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Hreflang is extremely effective for SEO when implemented correctly. Done wrong, it can be costly. Beware of these eight common hreflang implementation misconceptions. Recently, Motoko Hunt published an article about the key decisions necessary to use SEO to reach overseas markets. She offered a number of excellent tips on how to effectively geotarget websites and stated the hreflang element was a very effective method to indicate the target market of your web pages.

In this article, I will attempt to explain some of these misconceptions that need clarification and hopefully will not create more confusion.

Misconception 1:  We Only Need Hreflang on the Home Page of the Site

This is not very common, but a few sites have only used hreflang tags on their home pages.

Unfortunately, Google’s sample code only shows the home page version of a URL resulting in some interpreting that to mean you only need them on home pages.

In one case, the SEO pro implementing it only on the home page told me that “Google is smart enough to figure it out – we just need to give them the template and they will understand.”

Unfortunately for the client Google did not understand it and was showing the incorrect page in local markets.


The hreflang element must be added to any and all pages that have an alternate version or included in an xml site map and not just home pages.

Misconception 2: We Only Need Hreflang on Dot-Com Domains

I have heard this excuse from many dev teams that cannot develop a solution to map pages across different top-level domains. They assume since they use ccTLDs like, the search engine should understand what country they are targeting. (For more on ccTLDs and their benefits check out Eli Schwartz’s excellent SEJ article.)

Unfortunately, search engines’ interpretation of ccTLDs is not perfect, and I recommend doing a test to make sure it is understood and that no other local sites are ranking in the market. If it is working, then great! But if other market pages are ranking, then you should make the case to implement on all domains.


It is strongly recommended that you use the hreflang element for any page that has an alternate no matter what domain it is on.

The challenge is most CMSs cannot map alternate URLs that are on their own ccTLD. This is actually one of the best reasons to manage your hreflang elements with XML sitemaps. The XML can be developed externally and submitted and not require tags to be added to the page.

You can also host the XML sitemaps for all of the different sites in the same location using cross-domain hosting. This makes maintaining the files much easier and does not require assistance from IT.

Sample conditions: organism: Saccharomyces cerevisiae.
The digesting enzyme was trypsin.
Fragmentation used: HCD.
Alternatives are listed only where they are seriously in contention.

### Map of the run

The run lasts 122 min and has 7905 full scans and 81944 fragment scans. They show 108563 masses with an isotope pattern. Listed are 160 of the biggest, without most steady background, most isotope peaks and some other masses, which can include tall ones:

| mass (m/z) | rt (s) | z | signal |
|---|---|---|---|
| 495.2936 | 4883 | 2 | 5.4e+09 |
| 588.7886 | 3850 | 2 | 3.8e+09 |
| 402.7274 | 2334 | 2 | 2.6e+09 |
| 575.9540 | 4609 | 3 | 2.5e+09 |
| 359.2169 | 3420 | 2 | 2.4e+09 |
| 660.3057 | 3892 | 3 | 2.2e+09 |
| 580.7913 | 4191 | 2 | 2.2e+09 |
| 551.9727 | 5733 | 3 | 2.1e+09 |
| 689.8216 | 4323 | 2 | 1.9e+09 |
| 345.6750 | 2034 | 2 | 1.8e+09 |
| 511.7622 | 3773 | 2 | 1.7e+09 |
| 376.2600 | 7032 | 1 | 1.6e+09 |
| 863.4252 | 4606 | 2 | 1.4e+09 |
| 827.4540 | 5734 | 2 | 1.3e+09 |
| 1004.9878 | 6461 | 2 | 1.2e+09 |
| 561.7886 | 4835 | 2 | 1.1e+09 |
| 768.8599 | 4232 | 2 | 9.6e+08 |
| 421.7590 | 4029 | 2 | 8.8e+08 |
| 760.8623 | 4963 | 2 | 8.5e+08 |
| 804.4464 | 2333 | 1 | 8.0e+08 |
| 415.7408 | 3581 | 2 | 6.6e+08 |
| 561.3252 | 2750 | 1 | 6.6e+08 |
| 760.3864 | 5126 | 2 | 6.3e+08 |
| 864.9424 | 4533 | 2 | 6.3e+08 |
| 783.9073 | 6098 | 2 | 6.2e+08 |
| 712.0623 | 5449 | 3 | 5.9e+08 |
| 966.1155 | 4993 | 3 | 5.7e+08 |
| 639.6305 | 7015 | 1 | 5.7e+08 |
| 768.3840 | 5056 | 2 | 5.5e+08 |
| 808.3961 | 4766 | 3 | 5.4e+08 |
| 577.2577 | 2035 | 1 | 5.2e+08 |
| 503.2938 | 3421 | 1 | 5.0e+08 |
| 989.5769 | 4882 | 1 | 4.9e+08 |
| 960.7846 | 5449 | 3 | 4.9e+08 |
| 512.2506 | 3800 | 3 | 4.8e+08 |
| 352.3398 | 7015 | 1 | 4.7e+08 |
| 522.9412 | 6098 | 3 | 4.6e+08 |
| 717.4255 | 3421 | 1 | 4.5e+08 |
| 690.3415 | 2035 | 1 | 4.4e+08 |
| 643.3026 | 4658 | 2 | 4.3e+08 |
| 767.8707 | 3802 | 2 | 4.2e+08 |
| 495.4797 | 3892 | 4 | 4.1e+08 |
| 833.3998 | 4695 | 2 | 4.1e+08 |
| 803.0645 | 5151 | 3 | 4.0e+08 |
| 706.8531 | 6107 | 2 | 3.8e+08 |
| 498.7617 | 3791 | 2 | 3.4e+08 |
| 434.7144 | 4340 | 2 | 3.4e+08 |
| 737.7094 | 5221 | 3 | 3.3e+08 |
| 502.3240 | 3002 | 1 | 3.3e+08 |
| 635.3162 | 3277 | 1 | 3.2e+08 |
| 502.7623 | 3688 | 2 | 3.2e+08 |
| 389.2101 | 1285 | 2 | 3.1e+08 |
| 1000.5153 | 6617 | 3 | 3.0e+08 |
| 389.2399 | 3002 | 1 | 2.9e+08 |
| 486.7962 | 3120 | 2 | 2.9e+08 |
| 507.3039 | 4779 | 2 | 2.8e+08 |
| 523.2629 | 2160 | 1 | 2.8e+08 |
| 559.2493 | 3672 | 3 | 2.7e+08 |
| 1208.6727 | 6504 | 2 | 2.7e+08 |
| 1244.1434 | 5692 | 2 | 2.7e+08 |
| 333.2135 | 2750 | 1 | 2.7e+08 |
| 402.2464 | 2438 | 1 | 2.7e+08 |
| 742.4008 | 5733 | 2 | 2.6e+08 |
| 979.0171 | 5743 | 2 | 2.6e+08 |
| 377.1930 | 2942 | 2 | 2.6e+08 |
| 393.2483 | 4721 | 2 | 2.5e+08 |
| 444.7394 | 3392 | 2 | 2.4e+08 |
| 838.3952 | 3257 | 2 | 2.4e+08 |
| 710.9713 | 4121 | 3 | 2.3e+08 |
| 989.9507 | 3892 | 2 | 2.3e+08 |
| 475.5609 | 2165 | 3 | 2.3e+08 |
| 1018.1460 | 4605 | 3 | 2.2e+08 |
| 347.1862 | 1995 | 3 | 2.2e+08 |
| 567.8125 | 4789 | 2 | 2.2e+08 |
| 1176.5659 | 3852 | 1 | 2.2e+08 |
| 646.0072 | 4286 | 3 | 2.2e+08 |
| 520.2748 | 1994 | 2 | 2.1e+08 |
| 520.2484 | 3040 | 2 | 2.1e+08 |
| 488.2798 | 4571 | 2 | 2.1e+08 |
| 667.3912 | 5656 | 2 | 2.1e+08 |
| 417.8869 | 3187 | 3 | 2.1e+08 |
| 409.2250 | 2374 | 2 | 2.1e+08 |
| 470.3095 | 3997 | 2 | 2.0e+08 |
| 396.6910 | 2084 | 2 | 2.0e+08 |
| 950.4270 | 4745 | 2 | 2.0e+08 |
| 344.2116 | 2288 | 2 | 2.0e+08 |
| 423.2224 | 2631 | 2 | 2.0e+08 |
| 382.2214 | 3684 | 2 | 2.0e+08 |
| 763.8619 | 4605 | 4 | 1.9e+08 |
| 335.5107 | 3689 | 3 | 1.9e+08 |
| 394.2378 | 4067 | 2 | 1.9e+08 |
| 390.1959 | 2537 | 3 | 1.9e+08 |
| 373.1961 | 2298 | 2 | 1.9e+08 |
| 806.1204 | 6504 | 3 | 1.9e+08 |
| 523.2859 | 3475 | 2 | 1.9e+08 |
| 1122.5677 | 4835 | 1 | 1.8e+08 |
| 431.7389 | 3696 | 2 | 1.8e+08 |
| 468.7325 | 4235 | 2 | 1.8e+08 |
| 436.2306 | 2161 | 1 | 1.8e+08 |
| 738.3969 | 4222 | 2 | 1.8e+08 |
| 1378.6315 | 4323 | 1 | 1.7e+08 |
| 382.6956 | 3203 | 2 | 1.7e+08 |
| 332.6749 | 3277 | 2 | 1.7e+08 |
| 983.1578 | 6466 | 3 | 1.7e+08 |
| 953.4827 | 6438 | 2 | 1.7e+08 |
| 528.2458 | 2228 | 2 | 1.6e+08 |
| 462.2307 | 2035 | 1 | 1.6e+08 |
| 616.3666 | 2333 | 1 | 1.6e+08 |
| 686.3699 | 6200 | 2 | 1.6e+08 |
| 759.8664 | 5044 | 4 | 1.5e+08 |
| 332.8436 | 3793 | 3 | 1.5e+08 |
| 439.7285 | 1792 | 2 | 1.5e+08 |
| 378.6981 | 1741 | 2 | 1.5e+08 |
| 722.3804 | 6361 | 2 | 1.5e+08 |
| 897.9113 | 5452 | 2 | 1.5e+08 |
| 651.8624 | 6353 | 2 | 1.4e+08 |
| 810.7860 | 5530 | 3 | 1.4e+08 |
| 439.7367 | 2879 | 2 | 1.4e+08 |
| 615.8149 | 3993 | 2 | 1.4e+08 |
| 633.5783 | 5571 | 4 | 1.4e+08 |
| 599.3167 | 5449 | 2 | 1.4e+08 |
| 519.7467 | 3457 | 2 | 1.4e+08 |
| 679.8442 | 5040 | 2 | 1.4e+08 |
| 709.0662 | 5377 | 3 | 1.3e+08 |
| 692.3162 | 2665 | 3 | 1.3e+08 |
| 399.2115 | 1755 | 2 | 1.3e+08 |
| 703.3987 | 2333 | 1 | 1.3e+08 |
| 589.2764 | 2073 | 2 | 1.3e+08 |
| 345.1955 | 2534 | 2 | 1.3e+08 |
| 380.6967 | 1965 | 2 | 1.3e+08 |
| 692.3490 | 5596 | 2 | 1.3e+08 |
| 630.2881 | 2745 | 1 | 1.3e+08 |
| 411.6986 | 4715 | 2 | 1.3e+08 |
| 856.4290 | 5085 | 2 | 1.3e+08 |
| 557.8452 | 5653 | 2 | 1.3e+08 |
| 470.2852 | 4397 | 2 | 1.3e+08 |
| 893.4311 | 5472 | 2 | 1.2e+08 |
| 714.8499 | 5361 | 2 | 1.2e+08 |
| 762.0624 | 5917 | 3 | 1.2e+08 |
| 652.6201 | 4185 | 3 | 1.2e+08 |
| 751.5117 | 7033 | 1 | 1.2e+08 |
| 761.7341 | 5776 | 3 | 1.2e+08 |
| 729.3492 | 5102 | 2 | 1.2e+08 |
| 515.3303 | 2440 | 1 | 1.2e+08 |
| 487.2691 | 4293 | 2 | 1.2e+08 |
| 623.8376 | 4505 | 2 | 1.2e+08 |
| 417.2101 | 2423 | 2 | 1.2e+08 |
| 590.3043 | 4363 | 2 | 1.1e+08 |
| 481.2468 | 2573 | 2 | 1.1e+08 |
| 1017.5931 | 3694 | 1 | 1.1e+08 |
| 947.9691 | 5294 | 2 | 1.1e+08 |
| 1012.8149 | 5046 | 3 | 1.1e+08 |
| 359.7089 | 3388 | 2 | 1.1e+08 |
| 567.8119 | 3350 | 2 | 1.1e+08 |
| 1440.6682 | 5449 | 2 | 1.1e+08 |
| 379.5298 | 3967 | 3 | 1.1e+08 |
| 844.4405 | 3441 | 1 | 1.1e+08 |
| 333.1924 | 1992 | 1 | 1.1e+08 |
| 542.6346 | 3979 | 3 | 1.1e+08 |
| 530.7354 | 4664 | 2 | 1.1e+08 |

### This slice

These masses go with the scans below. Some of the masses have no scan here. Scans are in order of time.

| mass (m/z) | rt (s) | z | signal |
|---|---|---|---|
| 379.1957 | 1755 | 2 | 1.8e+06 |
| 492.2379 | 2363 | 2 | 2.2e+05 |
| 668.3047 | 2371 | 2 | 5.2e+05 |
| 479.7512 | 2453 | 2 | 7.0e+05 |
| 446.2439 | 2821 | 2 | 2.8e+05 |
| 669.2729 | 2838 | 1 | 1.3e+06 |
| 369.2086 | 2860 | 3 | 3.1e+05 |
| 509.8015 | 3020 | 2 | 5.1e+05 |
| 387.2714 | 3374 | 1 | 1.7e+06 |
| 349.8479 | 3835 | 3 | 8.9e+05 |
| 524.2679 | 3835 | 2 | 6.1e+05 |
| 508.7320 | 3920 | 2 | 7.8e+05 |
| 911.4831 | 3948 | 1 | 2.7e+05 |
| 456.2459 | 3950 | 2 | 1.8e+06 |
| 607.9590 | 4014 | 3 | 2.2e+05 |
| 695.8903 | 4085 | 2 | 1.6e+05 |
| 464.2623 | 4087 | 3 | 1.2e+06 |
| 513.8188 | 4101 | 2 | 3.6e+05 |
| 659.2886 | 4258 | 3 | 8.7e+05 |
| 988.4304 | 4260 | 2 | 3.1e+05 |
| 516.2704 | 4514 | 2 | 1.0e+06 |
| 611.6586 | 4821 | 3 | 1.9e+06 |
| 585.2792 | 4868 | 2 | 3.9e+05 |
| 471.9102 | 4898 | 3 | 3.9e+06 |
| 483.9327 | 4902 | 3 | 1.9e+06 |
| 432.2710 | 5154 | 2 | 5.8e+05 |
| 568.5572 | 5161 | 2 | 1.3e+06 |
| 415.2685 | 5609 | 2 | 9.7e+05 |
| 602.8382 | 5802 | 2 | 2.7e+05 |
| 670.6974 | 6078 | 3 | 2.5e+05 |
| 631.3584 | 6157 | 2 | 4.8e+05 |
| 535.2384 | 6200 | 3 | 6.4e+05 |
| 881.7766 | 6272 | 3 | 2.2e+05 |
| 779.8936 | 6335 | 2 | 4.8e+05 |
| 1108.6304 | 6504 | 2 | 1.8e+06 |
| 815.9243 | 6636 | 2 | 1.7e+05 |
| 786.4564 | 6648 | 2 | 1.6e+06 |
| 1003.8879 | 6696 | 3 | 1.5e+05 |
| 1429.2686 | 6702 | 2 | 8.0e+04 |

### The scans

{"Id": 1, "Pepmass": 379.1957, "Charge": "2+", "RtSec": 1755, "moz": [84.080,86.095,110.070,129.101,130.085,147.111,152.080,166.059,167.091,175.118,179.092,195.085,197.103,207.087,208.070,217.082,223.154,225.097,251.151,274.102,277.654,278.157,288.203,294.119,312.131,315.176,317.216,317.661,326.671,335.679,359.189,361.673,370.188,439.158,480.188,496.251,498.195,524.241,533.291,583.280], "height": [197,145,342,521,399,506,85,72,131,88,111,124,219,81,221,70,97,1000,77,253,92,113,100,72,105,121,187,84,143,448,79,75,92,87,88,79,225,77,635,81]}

Misconception 3: The X-Default Can Only Be Used on the Home Page with a Country Selector

A few SEO pros have written that the x-default is only to be used when you have a home page that has a country selector and should only be used on this page. This is only partially true.

There are two specific applications of the x-default.


The first applies to sites with a selector like FedEx or Ikea. These sites present a splash page with a language and/or country selector asking the visitor to choose which location and/or language version of the site they want to visit.

Since this page does not target any specific language or country the x-default tells search engines to present this page in any market that does not have an assigned page.

Where the SEO pros are incorrect is how to handle older and large multinationals, especially those in the United States, which often use the main dot-com site as both their global site and their U.S. site. In this situation, they should also use the x-default.

A good example is Cisco, which does not have a dedicated U.S. version of their site. Since these pages do double duty, to make them both the preferred “rest of the world page” and set it for the U.S., they need to add a double entry to your hreflang to set the same page as both x-default and U.S. English, similar to the example below.

<link rel=”alternate” hreflang=”x-default” href=””/>

<link rel=”alternate” hreflang=”en-us” href=””/>

<link rel=”alternate” hreflang=”pt-br” href=””/>

Misconception 4: Regional Sites Cannot Use an Hreflang Element

Regional sites are the budget-constrained approach to targeting multiple same language countries in a geographical region like Latin America using a single language site. The most common of these regions are APAC for Asia Pacific countries, LatAM for South and Central American countries region, or MENA covering Arabic speaking Middle East countries and North Africa.

The confusion comes from the very nature of hreflang. The hreflang is for designating a language and/or a language for a specific region.


The hreflang can be used on a regional site a couple of ways.

The first is by setting the regional site to a common language.